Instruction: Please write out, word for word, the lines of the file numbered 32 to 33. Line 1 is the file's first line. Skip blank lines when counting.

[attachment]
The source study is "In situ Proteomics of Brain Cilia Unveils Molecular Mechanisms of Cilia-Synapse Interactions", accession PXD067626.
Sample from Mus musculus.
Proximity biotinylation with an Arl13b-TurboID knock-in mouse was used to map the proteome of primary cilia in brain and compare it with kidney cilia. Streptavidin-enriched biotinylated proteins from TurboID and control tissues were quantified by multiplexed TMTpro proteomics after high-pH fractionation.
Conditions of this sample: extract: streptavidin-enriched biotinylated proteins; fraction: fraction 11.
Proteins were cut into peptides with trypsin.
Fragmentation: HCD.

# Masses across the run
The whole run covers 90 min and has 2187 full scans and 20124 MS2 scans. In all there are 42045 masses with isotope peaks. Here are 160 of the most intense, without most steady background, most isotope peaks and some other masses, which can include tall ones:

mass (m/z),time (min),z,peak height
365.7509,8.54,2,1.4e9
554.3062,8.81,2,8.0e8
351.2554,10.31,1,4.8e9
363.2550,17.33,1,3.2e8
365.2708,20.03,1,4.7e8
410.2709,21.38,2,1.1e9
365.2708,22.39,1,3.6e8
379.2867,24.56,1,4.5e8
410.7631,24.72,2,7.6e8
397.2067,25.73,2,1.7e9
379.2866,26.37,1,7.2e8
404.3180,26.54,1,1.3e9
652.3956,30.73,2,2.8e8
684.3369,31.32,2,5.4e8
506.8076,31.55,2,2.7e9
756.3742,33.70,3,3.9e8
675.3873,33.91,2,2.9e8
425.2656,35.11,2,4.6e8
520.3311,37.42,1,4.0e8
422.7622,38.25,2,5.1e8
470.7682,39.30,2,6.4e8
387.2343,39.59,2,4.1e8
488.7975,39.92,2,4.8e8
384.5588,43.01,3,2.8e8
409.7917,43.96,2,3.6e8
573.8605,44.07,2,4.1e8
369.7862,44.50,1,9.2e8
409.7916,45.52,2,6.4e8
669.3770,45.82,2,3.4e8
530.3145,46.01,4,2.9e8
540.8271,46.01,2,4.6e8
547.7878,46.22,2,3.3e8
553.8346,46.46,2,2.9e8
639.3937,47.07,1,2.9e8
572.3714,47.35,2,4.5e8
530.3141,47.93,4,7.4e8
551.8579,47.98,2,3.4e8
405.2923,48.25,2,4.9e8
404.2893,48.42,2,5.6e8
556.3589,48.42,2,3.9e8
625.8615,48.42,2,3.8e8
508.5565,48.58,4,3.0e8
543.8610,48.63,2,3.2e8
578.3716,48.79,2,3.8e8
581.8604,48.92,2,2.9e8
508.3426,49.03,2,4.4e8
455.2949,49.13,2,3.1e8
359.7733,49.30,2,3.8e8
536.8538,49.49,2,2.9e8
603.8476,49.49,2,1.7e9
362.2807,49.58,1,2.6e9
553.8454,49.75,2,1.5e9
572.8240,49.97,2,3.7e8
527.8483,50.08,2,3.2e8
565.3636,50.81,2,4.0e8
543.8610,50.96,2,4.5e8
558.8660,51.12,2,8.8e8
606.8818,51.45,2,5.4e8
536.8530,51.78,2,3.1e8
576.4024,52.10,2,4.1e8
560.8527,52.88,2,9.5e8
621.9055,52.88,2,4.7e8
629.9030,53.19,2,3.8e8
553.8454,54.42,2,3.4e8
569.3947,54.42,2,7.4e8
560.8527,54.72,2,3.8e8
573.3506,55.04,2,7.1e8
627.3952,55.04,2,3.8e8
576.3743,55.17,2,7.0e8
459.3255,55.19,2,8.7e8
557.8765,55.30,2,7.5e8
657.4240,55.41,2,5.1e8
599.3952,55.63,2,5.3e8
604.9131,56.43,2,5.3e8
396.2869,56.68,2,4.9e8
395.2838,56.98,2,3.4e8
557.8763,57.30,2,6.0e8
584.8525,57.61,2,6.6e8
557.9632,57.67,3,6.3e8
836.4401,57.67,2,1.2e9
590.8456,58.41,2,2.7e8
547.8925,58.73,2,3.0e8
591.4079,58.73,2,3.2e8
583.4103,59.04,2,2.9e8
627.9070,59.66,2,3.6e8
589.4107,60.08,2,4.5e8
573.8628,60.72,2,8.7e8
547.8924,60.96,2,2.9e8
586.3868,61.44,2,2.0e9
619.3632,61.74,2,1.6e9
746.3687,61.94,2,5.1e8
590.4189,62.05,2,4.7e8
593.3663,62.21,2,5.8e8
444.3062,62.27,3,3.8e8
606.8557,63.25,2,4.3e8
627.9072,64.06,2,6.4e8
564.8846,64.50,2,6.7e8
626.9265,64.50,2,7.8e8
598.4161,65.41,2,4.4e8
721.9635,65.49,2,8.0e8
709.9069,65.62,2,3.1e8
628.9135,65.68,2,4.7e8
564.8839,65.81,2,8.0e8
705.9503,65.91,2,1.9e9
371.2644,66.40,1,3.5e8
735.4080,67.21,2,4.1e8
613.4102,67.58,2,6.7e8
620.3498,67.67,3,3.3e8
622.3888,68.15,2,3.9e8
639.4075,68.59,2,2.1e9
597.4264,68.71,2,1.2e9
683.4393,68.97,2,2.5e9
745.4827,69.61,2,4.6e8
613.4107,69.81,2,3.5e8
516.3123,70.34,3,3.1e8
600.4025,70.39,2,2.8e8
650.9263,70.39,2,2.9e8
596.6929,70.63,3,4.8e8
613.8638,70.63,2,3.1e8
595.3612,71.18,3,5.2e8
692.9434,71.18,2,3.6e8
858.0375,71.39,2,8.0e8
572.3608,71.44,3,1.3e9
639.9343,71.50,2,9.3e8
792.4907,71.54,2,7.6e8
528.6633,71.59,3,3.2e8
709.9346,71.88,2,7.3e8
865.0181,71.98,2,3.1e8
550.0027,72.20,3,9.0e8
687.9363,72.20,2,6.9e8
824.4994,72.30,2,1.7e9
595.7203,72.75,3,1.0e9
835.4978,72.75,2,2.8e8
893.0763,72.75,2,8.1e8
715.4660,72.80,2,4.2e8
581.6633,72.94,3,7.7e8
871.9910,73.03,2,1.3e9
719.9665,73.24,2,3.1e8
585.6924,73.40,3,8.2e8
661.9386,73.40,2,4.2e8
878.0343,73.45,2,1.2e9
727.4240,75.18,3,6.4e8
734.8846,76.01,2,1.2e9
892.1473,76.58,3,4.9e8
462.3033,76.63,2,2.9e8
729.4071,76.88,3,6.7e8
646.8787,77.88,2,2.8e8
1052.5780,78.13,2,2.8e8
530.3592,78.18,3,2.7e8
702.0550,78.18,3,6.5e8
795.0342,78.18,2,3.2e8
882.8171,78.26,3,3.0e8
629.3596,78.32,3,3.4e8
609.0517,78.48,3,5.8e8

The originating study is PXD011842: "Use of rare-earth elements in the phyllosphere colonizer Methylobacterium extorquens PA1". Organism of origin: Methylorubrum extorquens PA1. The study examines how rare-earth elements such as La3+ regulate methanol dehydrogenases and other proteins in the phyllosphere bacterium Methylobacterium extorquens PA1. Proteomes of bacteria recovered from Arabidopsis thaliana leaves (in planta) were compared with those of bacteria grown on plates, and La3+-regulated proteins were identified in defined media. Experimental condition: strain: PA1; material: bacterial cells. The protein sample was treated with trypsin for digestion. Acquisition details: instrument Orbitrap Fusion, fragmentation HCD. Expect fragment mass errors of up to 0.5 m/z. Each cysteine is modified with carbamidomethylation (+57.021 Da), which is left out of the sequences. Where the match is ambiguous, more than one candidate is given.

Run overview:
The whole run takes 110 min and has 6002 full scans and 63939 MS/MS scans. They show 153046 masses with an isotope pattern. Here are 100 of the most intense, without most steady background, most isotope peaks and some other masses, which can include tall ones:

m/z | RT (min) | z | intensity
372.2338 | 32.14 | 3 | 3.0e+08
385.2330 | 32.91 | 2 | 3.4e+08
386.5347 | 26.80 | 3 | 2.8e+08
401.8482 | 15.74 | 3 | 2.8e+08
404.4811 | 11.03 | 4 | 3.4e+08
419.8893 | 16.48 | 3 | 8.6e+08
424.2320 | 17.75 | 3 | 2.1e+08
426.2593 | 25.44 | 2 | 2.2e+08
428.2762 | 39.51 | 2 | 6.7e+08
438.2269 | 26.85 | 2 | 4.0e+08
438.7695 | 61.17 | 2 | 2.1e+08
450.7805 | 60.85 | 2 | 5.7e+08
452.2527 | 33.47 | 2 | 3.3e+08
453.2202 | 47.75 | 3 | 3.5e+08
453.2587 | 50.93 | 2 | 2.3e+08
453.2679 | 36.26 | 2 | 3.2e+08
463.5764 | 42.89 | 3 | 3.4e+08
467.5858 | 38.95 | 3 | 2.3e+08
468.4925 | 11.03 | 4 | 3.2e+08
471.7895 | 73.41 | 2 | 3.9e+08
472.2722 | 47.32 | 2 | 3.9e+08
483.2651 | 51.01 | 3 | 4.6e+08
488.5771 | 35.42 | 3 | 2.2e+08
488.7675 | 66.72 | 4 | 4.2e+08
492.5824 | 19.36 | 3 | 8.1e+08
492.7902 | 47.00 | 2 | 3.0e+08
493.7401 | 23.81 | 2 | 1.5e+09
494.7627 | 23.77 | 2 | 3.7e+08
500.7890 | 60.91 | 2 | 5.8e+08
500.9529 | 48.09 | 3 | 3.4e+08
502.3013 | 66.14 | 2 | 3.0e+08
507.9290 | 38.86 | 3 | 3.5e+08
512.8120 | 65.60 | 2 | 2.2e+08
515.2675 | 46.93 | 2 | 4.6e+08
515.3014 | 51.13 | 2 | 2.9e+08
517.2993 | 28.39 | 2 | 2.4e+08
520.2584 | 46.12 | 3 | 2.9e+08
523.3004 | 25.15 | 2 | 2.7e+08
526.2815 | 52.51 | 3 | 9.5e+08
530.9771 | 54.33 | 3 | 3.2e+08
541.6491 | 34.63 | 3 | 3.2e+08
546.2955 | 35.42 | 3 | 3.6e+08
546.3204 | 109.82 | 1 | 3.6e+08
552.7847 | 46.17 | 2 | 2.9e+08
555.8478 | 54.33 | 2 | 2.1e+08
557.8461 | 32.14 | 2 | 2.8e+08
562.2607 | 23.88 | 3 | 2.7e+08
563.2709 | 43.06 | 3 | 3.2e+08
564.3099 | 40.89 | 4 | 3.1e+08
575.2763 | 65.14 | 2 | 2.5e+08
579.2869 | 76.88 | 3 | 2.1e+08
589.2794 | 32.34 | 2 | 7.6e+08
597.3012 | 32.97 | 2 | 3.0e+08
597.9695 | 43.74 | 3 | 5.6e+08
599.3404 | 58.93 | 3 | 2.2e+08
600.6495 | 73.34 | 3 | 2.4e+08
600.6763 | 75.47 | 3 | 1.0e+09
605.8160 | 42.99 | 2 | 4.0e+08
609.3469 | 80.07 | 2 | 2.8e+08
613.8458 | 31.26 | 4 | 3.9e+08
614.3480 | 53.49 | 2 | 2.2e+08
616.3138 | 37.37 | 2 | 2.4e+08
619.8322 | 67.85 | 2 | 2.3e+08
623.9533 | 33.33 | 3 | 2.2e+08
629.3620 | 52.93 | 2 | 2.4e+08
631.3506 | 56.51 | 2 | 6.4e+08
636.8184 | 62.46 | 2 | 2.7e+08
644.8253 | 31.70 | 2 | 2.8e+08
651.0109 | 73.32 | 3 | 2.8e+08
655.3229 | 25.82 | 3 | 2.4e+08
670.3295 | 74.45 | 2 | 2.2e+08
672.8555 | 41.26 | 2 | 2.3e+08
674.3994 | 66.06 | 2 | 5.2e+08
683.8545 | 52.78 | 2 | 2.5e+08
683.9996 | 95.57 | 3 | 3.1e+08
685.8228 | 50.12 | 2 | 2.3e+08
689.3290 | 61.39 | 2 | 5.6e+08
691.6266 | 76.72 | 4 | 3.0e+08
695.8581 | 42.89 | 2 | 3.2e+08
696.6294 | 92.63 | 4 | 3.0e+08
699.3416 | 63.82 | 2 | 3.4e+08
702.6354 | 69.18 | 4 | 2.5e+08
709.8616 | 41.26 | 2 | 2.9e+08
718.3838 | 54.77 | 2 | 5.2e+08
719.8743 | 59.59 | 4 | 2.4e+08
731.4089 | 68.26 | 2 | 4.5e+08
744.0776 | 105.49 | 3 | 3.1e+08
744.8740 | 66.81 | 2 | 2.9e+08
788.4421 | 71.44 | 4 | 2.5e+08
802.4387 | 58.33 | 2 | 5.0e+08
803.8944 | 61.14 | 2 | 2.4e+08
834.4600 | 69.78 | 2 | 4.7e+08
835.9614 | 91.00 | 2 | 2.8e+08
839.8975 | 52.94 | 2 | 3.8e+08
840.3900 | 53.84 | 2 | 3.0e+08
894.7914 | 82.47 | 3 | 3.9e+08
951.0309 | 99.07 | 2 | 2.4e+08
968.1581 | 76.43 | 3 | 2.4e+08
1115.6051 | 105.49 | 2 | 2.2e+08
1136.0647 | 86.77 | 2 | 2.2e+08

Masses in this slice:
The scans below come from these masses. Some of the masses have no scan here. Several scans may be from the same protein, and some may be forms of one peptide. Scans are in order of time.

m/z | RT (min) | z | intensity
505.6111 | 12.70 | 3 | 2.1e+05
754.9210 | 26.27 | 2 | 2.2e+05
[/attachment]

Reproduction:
488.7975,39.92,2,4.8e8
384.5588,43.01,3,2.8e8